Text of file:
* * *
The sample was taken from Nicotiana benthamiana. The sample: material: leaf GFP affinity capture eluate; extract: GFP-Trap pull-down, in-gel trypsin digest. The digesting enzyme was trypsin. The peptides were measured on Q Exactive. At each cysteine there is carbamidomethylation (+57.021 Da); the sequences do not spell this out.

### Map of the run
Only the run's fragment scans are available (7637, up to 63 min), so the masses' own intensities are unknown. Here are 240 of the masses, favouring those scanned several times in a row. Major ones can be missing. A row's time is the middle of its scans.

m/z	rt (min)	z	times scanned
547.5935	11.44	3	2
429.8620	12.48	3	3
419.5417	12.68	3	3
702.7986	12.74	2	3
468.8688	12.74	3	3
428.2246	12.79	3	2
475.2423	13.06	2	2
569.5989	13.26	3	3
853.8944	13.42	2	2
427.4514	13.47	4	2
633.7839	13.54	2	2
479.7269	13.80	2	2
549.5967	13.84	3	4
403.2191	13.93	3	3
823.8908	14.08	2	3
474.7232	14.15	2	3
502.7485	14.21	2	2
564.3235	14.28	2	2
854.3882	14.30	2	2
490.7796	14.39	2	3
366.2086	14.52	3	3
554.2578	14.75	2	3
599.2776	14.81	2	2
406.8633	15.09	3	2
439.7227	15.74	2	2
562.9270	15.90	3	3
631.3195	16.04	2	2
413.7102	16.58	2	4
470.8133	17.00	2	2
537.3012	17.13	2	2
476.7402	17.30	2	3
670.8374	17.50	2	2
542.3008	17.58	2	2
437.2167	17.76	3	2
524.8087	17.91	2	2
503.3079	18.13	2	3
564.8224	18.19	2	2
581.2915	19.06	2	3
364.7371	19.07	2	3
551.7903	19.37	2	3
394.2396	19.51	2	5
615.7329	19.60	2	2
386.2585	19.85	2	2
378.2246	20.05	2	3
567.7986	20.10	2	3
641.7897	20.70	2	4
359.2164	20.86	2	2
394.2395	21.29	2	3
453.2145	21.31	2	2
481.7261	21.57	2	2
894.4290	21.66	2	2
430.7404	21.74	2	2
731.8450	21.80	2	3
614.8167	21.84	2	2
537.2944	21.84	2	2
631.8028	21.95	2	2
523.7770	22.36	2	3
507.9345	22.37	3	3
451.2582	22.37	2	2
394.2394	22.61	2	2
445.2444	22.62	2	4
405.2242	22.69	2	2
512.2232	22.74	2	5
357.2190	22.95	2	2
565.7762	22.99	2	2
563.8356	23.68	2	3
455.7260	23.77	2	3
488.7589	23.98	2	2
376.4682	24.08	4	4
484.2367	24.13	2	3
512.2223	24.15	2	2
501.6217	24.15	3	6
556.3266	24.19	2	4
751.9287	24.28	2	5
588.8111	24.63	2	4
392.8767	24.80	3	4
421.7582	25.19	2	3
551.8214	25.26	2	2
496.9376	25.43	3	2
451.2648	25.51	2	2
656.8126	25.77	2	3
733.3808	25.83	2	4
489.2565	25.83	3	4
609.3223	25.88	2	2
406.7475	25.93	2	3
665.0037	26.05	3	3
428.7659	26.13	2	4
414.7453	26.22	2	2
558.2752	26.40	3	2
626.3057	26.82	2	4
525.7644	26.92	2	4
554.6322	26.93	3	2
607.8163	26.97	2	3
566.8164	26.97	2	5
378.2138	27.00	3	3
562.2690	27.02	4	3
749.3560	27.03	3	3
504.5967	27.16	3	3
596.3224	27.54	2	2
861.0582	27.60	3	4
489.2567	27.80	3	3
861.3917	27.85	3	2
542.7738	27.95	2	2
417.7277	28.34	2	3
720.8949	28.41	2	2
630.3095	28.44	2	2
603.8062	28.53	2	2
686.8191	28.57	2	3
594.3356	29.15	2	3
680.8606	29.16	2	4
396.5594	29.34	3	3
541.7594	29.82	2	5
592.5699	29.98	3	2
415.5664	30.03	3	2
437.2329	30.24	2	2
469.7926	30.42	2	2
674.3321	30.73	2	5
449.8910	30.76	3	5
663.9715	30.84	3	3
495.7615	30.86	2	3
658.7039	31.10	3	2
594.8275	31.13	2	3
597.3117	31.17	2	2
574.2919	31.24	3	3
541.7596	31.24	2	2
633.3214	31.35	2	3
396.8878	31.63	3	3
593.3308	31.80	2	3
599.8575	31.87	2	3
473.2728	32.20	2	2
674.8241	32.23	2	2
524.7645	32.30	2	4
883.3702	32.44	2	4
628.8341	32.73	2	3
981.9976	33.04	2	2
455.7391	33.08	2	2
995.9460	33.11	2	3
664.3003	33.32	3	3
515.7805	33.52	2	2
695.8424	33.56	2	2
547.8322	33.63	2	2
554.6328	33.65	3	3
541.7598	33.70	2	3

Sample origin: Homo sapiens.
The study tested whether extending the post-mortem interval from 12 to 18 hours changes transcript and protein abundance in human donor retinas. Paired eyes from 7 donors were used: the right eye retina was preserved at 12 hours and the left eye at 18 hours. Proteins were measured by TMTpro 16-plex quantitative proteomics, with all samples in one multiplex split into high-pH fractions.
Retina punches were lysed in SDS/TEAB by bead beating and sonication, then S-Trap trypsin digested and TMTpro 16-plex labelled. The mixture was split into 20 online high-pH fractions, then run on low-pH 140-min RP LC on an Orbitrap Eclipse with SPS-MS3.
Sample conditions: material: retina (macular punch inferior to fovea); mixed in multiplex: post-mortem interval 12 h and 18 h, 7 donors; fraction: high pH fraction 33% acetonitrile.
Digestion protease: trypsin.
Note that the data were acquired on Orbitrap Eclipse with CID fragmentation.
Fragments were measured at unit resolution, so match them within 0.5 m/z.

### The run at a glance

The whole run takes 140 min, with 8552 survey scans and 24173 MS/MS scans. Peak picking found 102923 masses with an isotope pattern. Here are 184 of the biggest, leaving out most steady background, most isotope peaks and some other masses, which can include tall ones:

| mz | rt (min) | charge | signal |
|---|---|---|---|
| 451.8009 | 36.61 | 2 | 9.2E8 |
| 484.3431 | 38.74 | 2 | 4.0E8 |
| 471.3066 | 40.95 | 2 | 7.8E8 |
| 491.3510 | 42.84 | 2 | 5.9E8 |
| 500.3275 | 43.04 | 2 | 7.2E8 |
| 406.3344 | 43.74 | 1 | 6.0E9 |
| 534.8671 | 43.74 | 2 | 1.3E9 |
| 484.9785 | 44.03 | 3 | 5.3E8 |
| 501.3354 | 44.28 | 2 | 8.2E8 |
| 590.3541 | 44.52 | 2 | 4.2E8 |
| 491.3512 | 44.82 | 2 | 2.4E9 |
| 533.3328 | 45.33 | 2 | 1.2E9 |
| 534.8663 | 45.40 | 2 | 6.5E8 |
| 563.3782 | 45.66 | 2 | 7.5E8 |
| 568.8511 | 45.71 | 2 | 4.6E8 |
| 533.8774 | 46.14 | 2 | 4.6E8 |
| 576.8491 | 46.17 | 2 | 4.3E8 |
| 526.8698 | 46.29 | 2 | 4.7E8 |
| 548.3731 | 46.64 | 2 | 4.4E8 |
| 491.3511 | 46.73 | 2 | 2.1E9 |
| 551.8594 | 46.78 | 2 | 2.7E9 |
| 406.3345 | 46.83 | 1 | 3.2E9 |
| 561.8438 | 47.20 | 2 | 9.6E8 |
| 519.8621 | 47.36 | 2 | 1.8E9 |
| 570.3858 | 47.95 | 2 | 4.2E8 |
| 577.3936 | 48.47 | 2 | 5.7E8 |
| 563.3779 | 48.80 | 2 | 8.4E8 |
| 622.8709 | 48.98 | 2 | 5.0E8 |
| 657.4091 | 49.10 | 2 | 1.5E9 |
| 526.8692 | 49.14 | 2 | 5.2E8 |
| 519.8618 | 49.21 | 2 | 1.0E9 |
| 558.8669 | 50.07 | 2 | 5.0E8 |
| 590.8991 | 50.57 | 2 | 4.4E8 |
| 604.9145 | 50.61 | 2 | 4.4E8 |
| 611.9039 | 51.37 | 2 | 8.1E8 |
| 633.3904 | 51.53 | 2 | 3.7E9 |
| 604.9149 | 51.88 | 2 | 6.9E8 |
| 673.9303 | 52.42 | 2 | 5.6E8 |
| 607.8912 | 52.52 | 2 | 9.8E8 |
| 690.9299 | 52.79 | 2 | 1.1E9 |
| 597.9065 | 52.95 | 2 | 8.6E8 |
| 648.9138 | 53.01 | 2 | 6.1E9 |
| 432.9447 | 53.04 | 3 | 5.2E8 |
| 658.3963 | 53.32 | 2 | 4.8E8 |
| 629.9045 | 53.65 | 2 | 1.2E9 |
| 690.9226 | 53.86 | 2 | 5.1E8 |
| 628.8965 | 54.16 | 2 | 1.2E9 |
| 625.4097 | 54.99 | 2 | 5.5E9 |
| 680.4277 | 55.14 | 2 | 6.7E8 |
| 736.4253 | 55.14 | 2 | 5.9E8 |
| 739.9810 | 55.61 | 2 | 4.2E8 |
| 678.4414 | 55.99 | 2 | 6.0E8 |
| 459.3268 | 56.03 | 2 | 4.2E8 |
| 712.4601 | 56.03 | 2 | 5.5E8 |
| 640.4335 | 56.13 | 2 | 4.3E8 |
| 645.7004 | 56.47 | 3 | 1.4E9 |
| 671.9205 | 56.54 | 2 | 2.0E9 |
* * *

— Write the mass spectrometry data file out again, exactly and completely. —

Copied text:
The sample was taken from Nicotiana benthamiana. The sample: material: leaf GFP affinity capture eluate; extract: GFP-Trap pull-down, in-gel trypsin digest. The digesting enzyme was trypsin. The peptides were measured on Q Exactive. At each cysteine there is carbamidomethylation (+57.021 Da); the sequences do not spell this out.

### Map of the run
Only the run's fragment scans are available (7637, up to 63 min), so the masses' own intensities are unknown. Here are 240 of the masses, favouring those scanned several times in a row. Major ones can be missing. A row's time is the middle of its scans.

m/z	rt (min)	z	times scanned
547.5935	11.44	3	2
429.8620	12.48	3	3
419.5417	12.68	3	3
702.7986	12.74	2	3
468.8688	12.74	3	3
428.2246	12.79	3	2
475.2423	13.06	2	2
569.5989	13.26	3	3
853.8944	13.42	2	2
427.4514	13.47	4	2
633.7839	13.54	2	2
479.7269	13.80	2	2
549.5967	13.84	3	4
403.2191	13.93	3	3
823.8908	14.08	2	3
474.7232	14.15	2	3
502.7485	14.21	2	2
564.3235	14.28	2	2
854.3882	14.30	2	2
490.7796	14.39	2	3
366.2086	14.52	3	3
554.2578	14.75	2	3
599.2776	14.81	2	2
406.8633	15.09	3	2
439.7227	15.74	2	2
562.9270	15.90	3	3
631.3195	16.04	2	2
413.7102	16.58	2	4
470.8133	17.00	2	2
537.3012	17.13	2	2
476.7402	17.30	2	3
670.8374	17.50	2	2
542.3008	17.58	2	2
437.2167	17.76	3	2
524.8087	17.91	2	2
503.3079	18.13	2	3
564.8224	18.19	2	2
581.2915	19.06	2	3
364.7371	19.07	2	3
551.7903	19.37	2	3
394.2396	19.51	2	5
615.7329	19.60	2	2
386.2585	19.85	2	2
378.2246	20.05	2	3
567.7986	20.10	2	3
641.7897	20.70	2	4
359.2164	20.86	2	2
394.2395	21.29	2	3
453.2145	21.31	2	2
481.7261	21.57	2	2
894.4290	21.66	2	2
430.7404	21.74	2	2
731.8450	21.80	2	3
614.8167	21.84	2	2
537.2944	21.84	2	2
631.8028	21.95	2	2
523.7770	22.36	2	3
507.9345	22.37	3	3
451.2582	22.37	2	2
394.2394	22.61	2	2
445.2444	22.62	2	4
405.2242	22.69	2	2
512.2232	22.74	2	5
357.2190	22.95	2	2
565.7762	22.99	2	2
563.8356	23.68	2	3
455.7260	23.77	2	3
488.7589	23.98	2	2
376.4682	24.08	4	4
484.2367	24.13	2	3
512.2223	24.15	2	2
501.6217	24.15	3	6
556.3266	24.19	2	4
751.9287	24.28	2	5
588.8111	24.63	2	4
392.8767	24.80	3	4
421.7582	25.19	2	3
551.8214	25.26	2	2
496.9376	25.43	3	2
451.2648	25.51	2	2
656.8126	25.77	2	3
733.3808	25.83	2	4
489.2565	25.83	3	4
609.3223	25.88	2	2
406.7475	25.93	2	3
665.0037	26.05	3	3
428.7659	26.13	2	4
414.7453	26.22	2	2
558.2752	26.40	3	2
626.3057	26.82	2	4
525.7644	26.92	2	4
554.6322	26.93	3	2
607.8163	26.97	2	3
566.8164	26.97	2	5
378.2138	27.00	3	3
562.2690	27.02	4	3
749.3560	27.03	3	3
504.5967	27.16	3	3
596.3224	27.54	2	2
861.0582	27.60	3	4
489.2567	27.80	3	3
861.3917	27.85	3	2
542.7738	27.95	2	2
417.7277	28.34	2	3
720.8949	28.41	2	2
630.3095	28.44	2	2
603.8062	28.53	2	2
686.8191	28.57	2	3
594.3356	29.15	2	3
680.8606	29.16	2	4
396.5594	29.34	3	3
541.7594	29.82	2	5
592.5699	29.98	3	2
415.5664	30.03	3	2
437.2329	30.24	2	2
469.7926	30.42	2	2
674.3321	30.73	2	5
449.8910	30.76	3	5
663.9715	30.84	3	3
495.7615	30.86	2	3
658.7039	31.10	3	2
594.8275	31.13	2	3
597.3117	31.17	2	2
574.2919	31.24	3	3
541.7596	31.24	2	2
633.3214	31.35	2	3
396.8878	31.63	3	3
593.3308	31.80	2	3
599.8575	31.87	2	3
473.2728	32.20	2	2
674.8241	32.23	2	2
524.7645	32.30	2	4
883.3702	32.44	2	4
628.8341	32.73	2	3
981.9976	33.04	2	2
455.7391	33.08	2	2
995.9460	33.11	2	3
664.3003	33.32	3	3
515.7805	33.52	2	2
695.8424	33.56	2	2
547.8322	33.63	2	2
554.6328	33.65	3	3
541.7598	33.70	2	3

Sample origin: Homo sapiens.
The study tested whether extending the post-mortem interval from 12 to 18 hours changes transcript and protein abundance in human donor retinas. Paired eyes from 7 donors were used: the right eye retina was preserved at 12 hours and the left eye at 18 hours. Proteins were measured by TMTpro 16-plex quantitative proteomics, with all samples in one multiplex split into high-pH fractions.
Retina punches were lysed in SDS/TEAB by bead beating and sonication, then S-Trap trypsin digested and TMTpro 16-plex labelled. The mixture was split into 20 online high-pH fractions, then run on low-pH 140-min RP LC on an Orbitrap Eclipse with SPS-MS3.
Sample conditions: material: retina (macular punch inferior to fovea); mixed in multiplex: post-mortem interval 12 h and 18 h, 7 donors; fraction: high pH fraction 33% acetonitrile.
Digestion protease: trypsin.
Note that the data were acquired on Orbitrap Eclipse with CID fragmentation.
Fragments were measured at unit resolution, so match them within 0.5 m/z.

### The run at a glance

The whole run takes 140 min, with 8552 survey scans and 24173 MS/MS scans. Peak picking found 102923 masses with an isotope pattern. Here are 184 of the biggest, leaving out most steady background, most isotope peaks and some other masses, which can include tall ones:

| mz | rt (min) | charge | signal |
|---|---|---|---|
| 451.8009 | 36.61 | 2 | 9.2E8 |
| 484.3431 | 38.74 | 2 | 4.0E8 |
| 471.3066 | 40.95 | 2 | 7.8E8 |
| 491.3510 | 42.84 | 2 | 5.9E8 |
| 500.3275 | 43.04 | 2 | 7.2E8 |
| 406.3344 | 43.74 | 1 | 6.0E9 |
| 534.8671 | 43.74 | 2 | 1.3E9 |
| 484.9785 | 44.03 | 3 | 5.3E8 |
| 501.3354 | 44.28 | 2 | 8.2E8 |
| 590.3541 | 44.52 | 2 | 4.2E8 |
| 491.3512 | 44.82 | 2 | 2.4E9 |
| 533.3328 | 45.33 | 2 | 1.2E9 |
| 534.8663 | 45.40 | 2 | 6.5E8 |
| 563.3782 | 45.66 | 2 | 7.5E8 |
| 568.8511 | 45.71 | 2 | 4.6E8 |
| 533.8774 | 46.14 | 2 | 4.6E8 |
| 576.8491 | 46.17 | 2 | 4.3E8 |
| 526.8698 | 46.29 | 2 | 4.7E8 |
| 548.3731 | 46.64 | 2 | 4.4E8 |
| 491.3511 | 46.73 | 2 | 2.1E9 |
| 551.8594 | 46.78 | 2 | 2.7E9 |
| 406.3345 | 46.83 | 1 | 3.2E9 |
| 561.8438 | 47.20 | 2 | 9.6E8 |
| 519.8621 | 47.36 | 2 | 1.8E9 |
| 570.3858 | 47.95 | 2 | 4.2E8 |
| 577.3936 | 48.47 | 2 | 5.7E8 |
| 563.3779 | 48.80 | 2 | 8.4E8 |
| 622.8709 | 48.98 | 2 | 5.0E8 |
| 657.4091 | 49.10 | 2 | 1.5E9 |
| 526.8692 | 49.14 | 2 | 5.2E8 |
| 519.8618 | 49.21 | 2 | 1.0E9 |
| 558.8669 | 50.07 | 2 | 5.0E8 |
| 590.8991 | 50.57 | 2 | 4.4E8 |
| 604.9145 | 50.61 | 2 | 4.4E8 |
| 611.9039 | 51.37 | 2 | 8.1E8 |
| 633.3904 | 51.53 | 2 | 3.7E9 |
| 604.9149 | 51.88 | 2 | 6.9E8 |
| 673.9303 | 52.42 | 2 | 5.6E8 |
| 607.8912 | 52.52 | 2 | 9.8E8 |
| 690.9299 | 52.79 | 2 | 1.1E9 |
| 597.9065 | 52.95 | 2 | 8.6E8 |
| 648.9138 | 53.01 | 2 | 6.1E9 |
| 432.9447 | 53.04 | 3 | 5.2E8 |
| 658.3963 | 53.32 | 2 | 4.8E8 |
| 629.9045 | 53.65 | 2 | 1.2E9 |
| 690.9226 | 53.86 | 2 | 5.1E8 |
| 628.8965 | 54.16 | 2 | 1.2E9 |
| 625.4097 | 54.99 | 2 | 5.5E9 |
| 680.4277 | 55.14 | 2 | 6.7E8 |
| 736.4253 | 55.14 | 2 | 5.9E8 |
| 739.9810 | 55.61 | 2 | 4.2E8 |
| 678.4414 | 55.99 | 2 | 6.0E8 |
| 459.3268 | 56.03 | 2 | 4.2E8 |
| 712.4601 | 56.03 | 2 | 5.5E8 |
| 640.4335 | 56.13 | 2 | 4.3E8 |
| 645.7004 | 56.47 | 3 | 1.4E9 |
| 671.9205 | 56.54 | 2 | 2.0E9 |